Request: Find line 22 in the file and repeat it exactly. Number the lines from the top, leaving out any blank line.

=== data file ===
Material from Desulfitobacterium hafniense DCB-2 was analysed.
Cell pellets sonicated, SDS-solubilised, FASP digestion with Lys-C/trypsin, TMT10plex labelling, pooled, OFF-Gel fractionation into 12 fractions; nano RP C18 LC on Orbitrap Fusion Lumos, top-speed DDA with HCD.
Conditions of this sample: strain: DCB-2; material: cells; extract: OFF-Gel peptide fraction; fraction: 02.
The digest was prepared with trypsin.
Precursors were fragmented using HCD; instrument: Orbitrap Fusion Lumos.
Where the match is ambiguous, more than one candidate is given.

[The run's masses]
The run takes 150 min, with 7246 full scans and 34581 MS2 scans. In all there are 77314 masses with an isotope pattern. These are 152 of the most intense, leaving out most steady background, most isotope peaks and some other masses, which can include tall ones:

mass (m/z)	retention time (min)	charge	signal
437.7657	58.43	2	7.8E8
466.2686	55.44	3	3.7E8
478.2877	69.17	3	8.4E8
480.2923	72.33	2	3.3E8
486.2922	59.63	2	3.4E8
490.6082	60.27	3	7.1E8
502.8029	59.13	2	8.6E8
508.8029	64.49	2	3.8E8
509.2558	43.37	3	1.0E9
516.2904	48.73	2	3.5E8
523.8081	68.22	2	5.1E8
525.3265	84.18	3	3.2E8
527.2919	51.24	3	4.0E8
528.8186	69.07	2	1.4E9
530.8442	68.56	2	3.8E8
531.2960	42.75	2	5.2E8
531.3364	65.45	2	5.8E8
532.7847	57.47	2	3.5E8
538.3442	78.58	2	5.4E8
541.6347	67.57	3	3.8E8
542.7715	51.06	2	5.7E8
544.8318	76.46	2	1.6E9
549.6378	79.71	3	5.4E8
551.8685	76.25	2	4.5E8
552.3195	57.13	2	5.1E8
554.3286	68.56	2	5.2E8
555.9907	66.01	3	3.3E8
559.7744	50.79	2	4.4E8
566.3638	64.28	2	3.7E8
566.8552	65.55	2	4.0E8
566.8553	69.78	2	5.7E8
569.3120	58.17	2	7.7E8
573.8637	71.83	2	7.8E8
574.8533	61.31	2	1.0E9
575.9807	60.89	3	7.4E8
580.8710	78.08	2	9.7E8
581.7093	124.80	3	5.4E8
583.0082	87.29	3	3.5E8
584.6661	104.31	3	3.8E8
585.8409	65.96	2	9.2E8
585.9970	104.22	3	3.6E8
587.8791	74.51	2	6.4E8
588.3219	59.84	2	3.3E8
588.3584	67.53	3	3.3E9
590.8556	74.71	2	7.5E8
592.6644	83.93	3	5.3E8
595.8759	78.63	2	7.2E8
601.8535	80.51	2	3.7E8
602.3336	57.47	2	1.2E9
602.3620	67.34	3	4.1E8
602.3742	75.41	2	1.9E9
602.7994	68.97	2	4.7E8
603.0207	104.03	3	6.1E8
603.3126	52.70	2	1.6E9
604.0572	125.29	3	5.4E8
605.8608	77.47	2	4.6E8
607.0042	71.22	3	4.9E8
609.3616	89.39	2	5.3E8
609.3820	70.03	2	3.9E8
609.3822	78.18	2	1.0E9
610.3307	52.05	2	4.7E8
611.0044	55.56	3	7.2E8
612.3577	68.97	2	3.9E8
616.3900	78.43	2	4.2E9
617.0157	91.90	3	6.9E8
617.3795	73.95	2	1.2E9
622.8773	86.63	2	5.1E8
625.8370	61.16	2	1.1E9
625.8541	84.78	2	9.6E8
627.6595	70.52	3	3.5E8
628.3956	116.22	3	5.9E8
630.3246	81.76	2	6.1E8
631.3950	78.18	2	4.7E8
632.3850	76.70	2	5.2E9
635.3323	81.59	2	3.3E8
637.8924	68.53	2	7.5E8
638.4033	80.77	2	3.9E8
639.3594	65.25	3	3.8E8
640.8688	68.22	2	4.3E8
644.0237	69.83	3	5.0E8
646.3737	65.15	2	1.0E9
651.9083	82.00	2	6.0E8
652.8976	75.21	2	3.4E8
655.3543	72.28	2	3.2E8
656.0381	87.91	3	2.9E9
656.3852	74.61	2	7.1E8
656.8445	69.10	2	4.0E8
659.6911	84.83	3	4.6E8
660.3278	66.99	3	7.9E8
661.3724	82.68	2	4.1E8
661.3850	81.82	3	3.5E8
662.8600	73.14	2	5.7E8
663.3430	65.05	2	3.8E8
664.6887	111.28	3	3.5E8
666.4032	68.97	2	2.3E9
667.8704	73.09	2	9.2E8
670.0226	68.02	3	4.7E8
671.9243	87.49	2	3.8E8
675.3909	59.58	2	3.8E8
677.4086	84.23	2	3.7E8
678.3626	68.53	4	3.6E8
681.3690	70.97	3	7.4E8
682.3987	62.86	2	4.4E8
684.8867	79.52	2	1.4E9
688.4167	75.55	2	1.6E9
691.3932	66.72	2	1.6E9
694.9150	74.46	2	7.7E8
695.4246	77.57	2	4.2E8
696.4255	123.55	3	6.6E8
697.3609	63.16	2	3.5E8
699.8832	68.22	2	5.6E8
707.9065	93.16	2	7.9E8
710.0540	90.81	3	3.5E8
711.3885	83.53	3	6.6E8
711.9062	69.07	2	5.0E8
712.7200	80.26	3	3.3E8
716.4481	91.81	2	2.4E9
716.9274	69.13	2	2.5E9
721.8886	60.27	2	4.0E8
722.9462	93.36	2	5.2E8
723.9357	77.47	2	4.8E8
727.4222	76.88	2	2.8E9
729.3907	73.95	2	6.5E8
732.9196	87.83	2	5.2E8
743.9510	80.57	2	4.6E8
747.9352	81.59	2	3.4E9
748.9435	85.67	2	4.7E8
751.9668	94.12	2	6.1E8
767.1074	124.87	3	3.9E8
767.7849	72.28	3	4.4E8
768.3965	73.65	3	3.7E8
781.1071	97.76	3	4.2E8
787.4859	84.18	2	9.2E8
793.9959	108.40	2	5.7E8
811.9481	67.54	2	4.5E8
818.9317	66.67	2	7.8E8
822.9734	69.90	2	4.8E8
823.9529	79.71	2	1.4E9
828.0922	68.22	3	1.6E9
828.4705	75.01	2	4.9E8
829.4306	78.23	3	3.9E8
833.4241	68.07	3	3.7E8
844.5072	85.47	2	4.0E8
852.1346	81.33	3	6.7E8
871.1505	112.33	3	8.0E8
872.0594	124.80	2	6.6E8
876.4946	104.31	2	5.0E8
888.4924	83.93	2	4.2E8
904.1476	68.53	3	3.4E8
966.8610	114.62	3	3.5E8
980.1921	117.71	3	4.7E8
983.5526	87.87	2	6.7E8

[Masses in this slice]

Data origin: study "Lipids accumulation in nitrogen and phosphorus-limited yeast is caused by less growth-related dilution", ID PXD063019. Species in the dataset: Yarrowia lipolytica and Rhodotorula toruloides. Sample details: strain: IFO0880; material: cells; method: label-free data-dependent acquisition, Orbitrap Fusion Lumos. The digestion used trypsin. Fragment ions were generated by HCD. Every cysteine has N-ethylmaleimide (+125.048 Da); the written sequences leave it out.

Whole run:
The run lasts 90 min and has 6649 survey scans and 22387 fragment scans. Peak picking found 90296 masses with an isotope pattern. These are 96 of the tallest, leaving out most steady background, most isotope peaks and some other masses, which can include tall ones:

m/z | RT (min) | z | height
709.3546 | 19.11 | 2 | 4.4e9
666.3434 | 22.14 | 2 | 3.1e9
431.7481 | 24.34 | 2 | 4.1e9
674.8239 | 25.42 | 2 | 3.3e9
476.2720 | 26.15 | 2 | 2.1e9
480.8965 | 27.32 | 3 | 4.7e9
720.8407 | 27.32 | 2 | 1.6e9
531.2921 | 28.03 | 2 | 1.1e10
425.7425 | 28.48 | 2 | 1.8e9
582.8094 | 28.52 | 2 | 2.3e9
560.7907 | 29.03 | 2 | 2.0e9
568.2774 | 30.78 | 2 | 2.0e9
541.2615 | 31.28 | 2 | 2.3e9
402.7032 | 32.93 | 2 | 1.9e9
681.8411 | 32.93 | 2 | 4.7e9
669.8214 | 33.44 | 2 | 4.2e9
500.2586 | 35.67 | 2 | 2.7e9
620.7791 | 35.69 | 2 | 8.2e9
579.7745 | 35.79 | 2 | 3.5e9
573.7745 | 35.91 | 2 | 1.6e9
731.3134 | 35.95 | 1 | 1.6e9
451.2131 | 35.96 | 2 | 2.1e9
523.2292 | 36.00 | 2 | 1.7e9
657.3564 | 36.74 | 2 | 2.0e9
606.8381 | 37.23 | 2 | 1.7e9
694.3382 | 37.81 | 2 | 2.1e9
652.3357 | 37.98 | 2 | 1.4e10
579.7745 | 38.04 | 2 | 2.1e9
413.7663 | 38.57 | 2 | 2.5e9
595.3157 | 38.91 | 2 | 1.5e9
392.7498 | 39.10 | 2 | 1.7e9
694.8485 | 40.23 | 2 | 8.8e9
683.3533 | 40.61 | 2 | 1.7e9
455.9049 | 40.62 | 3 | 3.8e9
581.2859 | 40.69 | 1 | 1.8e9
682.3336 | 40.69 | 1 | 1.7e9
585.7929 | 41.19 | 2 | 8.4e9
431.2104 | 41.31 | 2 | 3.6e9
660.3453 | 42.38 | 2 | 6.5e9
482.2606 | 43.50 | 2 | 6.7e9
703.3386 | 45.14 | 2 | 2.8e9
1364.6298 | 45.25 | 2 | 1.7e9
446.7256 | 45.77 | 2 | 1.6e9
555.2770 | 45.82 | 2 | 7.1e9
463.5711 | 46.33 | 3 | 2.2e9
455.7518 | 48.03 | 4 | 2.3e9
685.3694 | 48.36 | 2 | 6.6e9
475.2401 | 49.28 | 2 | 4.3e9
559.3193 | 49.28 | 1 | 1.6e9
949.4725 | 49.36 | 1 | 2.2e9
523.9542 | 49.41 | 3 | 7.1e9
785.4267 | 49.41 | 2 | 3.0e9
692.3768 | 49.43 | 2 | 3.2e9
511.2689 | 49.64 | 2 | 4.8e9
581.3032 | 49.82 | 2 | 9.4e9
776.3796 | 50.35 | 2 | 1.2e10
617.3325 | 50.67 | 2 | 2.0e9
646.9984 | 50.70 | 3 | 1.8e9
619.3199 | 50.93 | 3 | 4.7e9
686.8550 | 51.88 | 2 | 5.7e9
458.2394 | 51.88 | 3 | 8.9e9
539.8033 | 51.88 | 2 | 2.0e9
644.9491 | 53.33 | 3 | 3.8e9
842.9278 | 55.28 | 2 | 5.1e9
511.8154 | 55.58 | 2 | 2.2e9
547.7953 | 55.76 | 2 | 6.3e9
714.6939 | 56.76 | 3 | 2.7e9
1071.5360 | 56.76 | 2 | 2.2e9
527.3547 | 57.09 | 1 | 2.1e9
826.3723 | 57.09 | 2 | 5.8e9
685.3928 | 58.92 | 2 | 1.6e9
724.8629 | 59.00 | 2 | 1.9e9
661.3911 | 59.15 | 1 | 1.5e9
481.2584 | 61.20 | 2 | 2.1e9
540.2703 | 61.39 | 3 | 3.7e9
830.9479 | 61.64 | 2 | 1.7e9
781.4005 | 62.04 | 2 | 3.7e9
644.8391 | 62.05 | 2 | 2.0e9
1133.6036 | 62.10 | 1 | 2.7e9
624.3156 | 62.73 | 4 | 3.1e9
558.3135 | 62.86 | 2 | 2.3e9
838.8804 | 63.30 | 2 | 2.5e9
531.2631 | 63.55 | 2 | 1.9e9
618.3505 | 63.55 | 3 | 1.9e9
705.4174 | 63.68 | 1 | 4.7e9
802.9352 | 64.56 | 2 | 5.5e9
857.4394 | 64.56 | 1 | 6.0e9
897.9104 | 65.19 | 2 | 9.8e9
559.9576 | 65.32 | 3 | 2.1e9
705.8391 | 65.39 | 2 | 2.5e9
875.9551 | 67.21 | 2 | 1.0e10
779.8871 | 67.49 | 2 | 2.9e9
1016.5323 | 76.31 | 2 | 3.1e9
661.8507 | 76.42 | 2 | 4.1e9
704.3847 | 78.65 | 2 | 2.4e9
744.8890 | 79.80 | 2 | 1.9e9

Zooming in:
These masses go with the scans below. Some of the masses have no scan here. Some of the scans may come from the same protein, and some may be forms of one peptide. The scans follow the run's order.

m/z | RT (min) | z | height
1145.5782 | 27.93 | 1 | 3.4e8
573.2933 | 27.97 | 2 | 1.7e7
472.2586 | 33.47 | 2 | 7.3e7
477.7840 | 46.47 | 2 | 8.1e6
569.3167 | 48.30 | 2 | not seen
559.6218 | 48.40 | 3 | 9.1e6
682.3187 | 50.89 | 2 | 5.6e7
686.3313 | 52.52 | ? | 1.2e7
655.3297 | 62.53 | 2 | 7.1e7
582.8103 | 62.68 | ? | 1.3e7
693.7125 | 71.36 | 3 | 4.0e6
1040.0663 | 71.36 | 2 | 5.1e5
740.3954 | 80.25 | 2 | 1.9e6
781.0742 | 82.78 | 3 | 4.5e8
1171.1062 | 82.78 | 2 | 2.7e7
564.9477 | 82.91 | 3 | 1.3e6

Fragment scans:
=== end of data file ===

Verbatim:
527.2919	51.24	3	4.0E8